In Tunisia, a journalist is sentenced to four years in prison
|Publisher||Committee to Protect Journalists|
|Publication Date||15 January 2010|
|Cite as||Committee to Protect Journalists, In Tunisia, a journalist is sentenced to four years in prison, 15 January 2010, available at: http://www.refworld.org/docid/4b66e35a21.html [accessed 20 October 2014]|
|Disclaimer||This is not a UNHCR publication. UNHCR is not responsible for, nor does it necessarily endorse, its content. Any views expressed are solely those of the author or publisher and do not necessarily reflect those of UNHCR, the United Nations or its Member States.|
New York, January 15, 2010 – The Committee to Protect Journalists urges the Tunisian judiciary to reverse on appeal the Wednesday decision of a Tunisian court in the southern town of Gafsa to sentence Fahem Boukadous, correspondent for the satellite television station Al-Hiwar Al-Tunisi, to a four-year prison term.
Boukadous told CPJ he had been sentenced in absentia in December 2008 to six years in prison on charges of "belonging to a criminal association" and spreading materials "likely to harm public order" following his coverage of violent labor demonstrations in the Gafsa mining region. The sentence was upheld on appeal in February 2009.
Having been tried in absentia, Boukadous objected to the ruling after emerging from 17 months in hiding. The court annulled the previous decisions and tried him again on the same charges. Boukadous said he remains free until an appeals hearing scheduled for February.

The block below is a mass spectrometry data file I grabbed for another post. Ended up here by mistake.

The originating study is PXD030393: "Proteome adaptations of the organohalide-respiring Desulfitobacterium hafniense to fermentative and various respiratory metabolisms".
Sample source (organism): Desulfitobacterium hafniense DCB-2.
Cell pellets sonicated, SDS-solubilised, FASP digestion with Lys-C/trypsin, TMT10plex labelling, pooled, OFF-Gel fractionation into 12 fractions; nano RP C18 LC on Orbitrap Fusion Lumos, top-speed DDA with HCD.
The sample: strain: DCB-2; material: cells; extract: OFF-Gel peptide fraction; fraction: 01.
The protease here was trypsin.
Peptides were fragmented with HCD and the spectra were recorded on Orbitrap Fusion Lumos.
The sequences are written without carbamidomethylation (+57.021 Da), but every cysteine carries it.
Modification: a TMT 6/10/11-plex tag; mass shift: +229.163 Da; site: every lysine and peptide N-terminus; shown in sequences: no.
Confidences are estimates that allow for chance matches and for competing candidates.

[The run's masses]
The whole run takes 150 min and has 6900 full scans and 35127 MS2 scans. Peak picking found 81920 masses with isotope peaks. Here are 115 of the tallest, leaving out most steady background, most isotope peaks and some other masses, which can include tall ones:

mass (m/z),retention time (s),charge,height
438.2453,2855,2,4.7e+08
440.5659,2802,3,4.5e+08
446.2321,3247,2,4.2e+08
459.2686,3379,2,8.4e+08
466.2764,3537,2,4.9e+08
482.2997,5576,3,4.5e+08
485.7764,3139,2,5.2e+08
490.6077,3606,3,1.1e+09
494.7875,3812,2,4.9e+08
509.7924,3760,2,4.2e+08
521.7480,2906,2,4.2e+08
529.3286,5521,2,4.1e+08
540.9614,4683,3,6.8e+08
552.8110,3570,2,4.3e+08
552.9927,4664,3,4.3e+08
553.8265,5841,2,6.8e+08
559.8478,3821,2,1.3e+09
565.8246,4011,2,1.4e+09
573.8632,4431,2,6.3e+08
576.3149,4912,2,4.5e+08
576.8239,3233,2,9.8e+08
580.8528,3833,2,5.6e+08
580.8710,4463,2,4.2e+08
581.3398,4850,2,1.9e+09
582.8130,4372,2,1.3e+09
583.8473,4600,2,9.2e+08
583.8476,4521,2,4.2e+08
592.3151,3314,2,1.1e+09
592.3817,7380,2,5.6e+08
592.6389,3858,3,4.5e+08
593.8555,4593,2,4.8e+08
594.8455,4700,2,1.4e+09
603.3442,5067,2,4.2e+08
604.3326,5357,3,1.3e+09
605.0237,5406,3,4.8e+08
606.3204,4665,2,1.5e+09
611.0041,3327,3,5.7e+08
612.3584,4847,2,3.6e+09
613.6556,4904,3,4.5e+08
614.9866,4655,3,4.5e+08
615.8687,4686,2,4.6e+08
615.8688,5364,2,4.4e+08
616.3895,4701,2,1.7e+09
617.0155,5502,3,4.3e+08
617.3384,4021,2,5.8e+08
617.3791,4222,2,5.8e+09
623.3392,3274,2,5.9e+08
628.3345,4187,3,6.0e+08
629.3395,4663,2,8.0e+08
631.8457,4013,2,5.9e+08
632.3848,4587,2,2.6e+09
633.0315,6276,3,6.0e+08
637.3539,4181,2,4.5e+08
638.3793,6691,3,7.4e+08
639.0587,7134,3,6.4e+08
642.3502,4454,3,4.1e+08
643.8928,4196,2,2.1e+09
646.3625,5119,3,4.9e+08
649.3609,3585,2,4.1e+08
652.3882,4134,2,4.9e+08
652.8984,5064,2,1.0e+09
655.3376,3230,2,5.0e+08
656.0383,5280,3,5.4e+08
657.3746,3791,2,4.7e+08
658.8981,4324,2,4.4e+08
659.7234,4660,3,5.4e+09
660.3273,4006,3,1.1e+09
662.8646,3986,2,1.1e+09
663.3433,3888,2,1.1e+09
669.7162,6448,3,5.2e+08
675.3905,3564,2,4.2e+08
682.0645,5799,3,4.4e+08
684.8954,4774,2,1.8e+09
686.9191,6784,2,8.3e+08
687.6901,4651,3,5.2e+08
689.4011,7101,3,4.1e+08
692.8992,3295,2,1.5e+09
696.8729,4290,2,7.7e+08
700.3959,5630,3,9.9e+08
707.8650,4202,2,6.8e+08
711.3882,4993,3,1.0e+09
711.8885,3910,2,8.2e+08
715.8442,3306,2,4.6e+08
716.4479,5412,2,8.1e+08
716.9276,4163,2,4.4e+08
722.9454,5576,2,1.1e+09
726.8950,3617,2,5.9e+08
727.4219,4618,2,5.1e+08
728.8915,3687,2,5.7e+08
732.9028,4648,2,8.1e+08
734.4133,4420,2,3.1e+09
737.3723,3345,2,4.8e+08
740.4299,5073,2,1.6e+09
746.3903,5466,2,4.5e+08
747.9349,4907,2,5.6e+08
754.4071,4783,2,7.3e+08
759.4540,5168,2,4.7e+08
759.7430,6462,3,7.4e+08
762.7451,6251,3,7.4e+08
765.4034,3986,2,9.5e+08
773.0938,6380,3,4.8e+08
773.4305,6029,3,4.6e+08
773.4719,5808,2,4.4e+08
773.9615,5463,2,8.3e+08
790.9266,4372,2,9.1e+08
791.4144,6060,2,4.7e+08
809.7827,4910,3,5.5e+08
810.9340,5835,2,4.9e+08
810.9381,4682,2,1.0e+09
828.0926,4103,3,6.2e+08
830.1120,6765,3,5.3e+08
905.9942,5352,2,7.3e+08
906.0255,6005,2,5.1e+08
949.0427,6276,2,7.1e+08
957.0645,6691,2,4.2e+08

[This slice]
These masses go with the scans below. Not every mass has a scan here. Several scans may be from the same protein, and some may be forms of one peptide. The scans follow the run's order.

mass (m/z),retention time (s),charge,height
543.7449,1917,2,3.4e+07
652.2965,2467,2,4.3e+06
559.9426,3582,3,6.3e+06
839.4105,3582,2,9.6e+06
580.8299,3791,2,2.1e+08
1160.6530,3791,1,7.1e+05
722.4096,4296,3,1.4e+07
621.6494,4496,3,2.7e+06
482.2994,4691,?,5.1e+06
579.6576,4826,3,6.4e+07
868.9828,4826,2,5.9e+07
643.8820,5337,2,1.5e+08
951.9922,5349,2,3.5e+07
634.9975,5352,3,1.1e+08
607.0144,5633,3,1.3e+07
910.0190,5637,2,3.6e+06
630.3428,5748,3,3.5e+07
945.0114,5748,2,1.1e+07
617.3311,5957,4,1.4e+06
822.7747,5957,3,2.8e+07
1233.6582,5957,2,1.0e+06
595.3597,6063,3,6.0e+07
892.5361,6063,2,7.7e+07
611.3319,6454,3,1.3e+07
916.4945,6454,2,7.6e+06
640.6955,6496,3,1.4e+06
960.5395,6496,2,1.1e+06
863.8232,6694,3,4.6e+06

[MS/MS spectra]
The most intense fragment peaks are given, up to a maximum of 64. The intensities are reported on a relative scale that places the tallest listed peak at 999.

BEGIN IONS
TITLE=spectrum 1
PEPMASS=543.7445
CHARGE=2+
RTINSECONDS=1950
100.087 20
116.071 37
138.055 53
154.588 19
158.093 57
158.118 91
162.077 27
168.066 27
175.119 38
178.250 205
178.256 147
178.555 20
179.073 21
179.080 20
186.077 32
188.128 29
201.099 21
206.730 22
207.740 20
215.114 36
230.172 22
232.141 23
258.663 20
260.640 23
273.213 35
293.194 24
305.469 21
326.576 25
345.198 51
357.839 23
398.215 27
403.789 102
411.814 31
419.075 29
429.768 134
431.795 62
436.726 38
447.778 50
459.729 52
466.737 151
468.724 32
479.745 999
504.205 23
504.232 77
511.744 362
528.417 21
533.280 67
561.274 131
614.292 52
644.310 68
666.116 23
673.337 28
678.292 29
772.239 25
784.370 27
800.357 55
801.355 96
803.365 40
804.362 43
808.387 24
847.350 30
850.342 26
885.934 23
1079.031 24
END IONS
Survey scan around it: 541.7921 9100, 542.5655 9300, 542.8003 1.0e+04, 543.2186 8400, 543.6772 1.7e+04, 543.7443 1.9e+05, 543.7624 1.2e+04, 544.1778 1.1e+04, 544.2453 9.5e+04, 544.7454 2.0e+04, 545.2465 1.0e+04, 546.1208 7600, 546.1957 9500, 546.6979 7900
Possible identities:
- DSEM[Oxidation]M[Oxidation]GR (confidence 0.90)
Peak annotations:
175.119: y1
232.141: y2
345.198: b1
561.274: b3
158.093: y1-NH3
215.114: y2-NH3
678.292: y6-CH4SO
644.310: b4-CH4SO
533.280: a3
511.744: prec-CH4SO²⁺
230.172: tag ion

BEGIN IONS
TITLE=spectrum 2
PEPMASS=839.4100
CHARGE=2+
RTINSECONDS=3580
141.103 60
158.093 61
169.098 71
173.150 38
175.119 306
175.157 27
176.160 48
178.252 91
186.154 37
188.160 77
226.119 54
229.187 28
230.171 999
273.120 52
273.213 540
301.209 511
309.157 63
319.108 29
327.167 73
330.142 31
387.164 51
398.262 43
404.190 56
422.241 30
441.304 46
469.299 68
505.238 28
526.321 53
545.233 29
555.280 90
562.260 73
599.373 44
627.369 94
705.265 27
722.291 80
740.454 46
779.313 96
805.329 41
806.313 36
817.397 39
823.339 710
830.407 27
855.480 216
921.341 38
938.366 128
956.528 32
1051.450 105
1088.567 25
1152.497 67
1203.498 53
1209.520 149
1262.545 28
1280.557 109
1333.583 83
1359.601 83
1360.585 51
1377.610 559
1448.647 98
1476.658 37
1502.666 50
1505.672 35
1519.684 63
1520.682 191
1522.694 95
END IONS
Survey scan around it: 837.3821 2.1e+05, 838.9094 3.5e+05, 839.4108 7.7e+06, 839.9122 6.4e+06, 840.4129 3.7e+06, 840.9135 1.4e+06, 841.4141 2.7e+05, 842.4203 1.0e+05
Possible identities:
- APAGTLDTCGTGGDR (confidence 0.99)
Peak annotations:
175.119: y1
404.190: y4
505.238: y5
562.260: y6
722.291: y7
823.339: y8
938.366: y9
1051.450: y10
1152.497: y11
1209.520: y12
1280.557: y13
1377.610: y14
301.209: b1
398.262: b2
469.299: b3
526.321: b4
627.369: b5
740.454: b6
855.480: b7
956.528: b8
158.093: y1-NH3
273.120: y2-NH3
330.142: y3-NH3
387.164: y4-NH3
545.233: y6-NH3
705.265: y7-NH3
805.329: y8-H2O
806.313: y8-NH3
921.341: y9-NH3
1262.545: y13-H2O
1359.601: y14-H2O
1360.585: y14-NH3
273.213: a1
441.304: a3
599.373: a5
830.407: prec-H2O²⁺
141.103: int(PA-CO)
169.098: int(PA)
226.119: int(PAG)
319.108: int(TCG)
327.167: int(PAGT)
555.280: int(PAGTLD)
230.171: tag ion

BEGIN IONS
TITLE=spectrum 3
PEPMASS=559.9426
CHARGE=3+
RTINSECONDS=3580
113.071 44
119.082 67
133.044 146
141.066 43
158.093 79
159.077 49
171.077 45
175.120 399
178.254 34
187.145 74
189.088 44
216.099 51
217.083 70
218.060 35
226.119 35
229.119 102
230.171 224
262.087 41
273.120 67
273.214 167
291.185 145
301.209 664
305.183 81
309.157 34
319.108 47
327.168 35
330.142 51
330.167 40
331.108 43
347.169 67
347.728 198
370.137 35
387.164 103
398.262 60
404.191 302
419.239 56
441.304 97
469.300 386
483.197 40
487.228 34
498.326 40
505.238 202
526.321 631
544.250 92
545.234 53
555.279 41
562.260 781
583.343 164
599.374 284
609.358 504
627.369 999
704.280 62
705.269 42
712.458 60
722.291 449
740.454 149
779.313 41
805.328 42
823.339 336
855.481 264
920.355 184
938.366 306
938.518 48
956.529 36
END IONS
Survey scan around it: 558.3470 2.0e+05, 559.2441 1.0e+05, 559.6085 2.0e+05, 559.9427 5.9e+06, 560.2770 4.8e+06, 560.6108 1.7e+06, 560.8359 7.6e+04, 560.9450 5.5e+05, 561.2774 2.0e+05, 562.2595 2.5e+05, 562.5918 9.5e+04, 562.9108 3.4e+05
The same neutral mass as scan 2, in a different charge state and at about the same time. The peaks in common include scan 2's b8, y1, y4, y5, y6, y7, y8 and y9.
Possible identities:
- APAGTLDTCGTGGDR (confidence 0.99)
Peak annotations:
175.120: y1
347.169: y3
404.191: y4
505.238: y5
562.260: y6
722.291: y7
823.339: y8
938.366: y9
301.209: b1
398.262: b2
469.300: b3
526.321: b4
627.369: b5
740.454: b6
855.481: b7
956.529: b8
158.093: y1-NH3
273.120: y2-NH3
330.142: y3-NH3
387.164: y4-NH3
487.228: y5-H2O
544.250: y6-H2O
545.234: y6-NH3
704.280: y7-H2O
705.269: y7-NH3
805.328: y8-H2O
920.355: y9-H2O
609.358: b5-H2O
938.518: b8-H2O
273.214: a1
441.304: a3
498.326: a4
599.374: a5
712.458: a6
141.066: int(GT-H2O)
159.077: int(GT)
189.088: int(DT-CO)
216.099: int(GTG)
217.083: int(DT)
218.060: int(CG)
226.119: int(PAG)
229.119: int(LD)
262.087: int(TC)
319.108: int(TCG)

"We call on the court to overturn this sentence against Fahem Boukadous on appeal," said Mohamed Abdel Dayem, CPJ's Middle East and North Africa program coordinator. "We urge the Tunisian government to put an end to its ongoing harassment of independent journalists and media and to abide by the domestic laws guaranteeing freedom of expression as well as the International Covenant on Civil and Political Rights, which Tunis has ratified."
Boukadous told CPJ that his hearing lasted 10 minutes, and that the judge asked him only one question, about his ties to a recent social movement in Gafsa by labor leaders and miners and others over poor wages and work conditions in southern Tunisia. "This is clearly a political decision," he said. "I told the court that I was only doing my duty of journalist, reporting on the events that shook Gafsa."
Two other journalists are currently serving prison sentences in Tunisia on trumped-up charges in retaliation for critical coverage of President Ben Ali and his ruling party.